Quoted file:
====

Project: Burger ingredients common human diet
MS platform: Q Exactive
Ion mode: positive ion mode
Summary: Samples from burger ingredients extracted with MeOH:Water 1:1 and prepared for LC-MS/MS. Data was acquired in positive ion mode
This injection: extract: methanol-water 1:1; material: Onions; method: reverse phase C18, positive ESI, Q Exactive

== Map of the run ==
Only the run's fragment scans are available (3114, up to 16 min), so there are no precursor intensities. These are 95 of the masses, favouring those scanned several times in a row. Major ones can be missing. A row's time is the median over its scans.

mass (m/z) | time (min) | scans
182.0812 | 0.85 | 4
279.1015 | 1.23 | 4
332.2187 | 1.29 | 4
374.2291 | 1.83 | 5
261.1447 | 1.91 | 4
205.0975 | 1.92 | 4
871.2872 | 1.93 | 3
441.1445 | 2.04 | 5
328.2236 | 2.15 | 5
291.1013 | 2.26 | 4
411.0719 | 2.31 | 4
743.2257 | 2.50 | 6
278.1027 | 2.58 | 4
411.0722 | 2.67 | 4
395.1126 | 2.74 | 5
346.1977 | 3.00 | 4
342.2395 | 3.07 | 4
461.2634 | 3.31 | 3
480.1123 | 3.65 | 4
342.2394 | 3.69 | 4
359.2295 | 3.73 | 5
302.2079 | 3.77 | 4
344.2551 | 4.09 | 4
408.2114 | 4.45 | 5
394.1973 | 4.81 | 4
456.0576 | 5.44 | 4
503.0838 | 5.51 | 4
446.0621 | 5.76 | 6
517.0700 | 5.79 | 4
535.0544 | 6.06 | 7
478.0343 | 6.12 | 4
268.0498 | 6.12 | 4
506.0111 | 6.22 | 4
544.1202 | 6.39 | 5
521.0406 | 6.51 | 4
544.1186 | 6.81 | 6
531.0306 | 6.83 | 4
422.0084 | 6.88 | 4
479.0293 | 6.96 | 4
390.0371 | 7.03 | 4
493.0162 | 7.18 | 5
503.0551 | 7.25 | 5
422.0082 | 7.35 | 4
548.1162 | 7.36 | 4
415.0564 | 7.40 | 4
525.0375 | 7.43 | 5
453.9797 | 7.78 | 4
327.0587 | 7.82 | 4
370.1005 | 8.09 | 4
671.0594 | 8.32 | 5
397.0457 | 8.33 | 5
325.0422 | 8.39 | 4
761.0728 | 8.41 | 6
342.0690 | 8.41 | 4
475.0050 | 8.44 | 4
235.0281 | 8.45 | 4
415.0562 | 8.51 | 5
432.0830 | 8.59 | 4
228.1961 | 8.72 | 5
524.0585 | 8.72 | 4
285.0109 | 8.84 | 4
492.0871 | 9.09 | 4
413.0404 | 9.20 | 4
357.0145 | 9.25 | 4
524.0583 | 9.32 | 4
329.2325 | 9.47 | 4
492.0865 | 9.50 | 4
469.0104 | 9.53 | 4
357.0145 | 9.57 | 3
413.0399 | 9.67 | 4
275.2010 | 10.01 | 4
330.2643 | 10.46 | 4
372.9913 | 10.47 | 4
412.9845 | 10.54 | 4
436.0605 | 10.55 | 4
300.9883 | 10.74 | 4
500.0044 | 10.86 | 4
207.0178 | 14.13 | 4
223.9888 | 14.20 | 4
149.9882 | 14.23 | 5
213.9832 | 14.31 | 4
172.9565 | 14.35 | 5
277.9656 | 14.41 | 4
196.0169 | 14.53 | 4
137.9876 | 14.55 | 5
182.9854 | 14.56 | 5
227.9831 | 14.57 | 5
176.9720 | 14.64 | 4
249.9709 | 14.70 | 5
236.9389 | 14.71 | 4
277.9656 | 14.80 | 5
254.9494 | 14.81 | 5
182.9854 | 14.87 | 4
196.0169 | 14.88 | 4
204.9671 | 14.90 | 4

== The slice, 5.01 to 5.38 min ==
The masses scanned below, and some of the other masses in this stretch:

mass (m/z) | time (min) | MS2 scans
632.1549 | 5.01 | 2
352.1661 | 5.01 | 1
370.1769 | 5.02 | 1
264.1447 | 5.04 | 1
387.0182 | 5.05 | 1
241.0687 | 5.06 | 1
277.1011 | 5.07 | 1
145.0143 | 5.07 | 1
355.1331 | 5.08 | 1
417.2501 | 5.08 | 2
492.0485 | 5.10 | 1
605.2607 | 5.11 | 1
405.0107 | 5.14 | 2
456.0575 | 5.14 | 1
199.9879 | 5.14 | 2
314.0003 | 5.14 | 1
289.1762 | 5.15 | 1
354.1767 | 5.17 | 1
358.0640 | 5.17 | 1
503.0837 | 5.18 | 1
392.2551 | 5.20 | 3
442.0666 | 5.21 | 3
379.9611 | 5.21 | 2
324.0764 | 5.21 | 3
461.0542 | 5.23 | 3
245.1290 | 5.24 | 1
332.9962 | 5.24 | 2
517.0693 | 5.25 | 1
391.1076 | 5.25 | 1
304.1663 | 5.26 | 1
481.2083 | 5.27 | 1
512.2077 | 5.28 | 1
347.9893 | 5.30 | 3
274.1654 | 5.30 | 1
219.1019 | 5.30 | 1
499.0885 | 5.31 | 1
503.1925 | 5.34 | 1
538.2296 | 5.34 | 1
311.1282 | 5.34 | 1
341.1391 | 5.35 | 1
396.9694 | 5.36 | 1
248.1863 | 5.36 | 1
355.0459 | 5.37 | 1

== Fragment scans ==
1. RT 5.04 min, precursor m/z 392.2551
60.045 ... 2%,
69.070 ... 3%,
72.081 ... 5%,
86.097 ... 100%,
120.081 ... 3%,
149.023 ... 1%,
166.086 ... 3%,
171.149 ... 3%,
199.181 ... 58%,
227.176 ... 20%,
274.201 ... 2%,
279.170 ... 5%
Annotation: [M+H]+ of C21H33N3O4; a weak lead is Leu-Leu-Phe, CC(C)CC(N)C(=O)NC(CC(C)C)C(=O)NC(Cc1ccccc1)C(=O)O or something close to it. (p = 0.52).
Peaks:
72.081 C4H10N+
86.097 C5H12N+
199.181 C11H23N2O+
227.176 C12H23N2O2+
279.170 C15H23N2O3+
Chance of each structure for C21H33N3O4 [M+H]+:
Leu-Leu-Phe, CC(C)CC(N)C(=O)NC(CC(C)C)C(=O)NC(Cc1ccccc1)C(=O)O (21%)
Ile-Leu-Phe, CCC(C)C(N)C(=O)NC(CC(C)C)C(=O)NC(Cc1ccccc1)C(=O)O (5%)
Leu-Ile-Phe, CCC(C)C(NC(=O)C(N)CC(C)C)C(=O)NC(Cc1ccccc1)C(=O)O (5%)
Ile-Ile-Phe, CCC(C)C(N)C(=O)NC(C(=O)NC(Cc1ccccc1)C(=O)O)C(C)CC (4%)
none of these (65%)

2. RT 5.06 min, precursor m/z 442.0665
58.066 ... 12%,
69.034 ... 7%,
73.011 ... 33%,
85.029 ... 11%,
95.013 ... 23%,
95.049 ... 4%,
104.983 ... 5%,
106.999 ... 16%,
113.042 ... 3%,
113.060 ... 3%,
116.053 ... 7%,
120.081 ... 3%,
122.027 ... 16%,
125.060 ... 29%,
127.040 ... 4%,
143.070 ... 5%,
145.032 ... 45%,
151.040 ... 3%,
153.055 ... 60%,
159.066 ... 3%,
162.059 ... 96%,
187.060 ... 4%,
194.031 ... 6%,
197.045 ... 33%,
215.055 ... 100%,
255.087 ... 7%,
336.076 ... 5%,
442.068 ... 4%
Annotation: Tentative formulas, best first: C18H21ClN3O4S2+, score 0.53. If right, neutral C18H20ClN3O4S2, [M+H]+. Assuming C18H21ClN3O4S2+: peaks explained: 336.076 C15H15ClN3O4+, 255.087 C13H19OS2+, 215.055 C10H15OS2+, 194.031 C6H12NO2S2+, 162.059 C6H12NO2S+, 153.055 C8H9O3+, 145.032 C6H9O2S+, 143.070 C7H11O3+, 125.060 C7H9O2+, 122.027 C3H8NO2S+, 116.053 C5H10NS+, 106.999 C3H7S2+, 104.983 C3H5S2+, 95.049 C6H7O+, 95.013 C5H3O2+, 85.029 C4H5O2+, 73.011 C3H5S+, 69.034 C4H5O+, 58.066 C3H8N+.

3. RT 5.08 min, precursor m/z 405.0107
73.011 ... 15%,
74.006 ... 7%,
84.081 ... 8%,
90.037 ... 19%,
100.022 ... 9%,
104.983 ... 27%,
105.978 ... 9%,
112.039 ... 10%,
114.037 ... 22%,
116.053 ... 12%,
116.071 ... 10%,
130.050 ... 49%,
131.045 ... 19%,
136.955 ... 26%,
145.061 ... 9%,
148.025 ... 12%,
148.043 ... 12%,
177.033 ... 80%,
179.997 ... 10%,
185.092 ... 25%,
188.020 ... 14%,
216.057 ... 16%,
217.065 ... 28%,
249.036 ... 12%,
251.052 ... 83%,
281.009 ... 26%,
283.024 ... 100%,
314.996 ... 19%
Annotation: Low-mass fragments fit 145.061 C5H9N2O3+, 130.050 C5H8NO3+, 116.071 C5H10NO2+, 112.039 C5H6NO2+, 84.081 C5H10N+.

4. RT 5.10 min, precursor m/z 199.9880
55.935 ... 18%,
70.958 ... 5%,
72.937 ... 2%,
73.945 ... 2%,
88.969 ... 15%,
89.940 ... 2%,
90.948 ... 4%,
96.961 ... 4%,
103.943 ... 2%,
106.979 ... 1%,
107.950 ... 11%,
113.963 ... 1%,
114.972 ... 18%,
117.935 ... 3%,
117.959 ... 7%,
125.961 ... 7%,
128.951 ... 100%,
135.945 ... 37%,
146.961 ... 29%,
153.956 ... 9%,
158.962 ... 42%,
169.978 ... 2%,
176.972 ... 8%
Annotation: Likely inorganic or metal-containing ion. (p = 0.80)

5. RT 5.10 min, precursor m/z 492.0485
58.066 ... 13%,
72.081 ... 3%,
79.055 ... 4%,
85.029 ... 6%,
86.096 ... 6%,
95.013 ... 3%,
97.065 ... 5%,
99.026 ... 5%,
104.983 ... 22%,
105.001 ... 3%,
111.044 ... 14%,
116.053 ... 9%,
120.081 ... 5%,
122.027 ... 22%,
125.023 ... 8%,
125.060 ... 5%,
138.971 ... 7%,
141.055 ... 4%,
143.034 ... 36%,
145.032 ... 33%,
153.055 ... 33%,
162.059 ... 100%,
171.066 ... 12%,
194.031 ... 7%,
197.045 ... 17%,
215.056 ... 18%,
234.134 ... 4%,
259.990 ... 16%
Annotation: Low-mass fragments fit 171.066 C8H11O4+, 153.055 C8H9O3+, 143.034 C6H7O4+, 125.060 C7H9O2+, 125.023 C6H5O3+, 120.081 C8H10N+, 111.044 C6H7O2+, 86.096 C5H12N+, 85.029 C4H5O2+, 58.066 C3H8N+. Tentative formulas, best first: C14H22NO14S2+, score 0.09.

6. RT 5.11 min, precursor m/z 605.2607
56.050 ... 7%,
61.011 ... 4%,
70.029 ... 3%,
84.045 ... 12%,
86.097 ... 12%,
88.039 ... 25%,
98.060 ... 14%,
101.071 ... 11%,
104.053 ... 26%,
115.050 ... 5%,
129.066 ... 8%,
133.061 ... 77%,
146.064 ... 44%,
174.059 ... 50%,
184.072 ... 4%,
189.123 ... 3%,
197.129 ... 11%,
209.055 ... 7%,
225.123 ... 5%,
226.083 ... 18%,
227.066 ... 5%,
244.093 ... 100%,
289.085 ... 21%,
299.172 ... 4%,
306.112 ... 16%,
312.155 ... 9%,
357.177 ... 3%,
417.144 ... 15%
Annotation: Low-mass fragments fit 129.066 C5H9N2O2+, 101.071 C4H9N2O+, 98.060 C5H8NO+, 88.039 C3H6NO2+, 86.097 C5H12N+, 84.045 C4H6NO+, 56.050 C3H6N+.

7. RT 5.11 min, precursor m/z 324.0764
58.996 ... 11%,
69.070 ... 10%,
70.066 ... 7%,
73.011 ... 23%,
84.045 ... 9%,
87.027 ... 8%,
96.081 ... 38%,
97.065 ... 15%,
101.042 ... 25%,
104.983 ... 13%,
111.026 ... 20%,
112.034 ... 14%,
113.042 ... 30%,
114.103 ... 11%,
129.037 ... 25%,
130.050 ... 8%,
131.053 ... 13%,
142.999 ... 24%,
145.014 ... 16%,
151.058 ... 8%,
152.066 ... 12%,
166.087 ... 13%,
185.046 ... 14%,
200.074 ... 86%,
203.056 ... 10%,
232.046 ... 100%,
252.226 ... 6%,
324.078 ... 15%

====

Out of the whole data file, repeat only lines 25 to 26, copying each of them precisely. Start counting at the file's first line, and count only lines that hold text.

342.2395 | 3.07 | 4
461.2634 | 3.31 | 3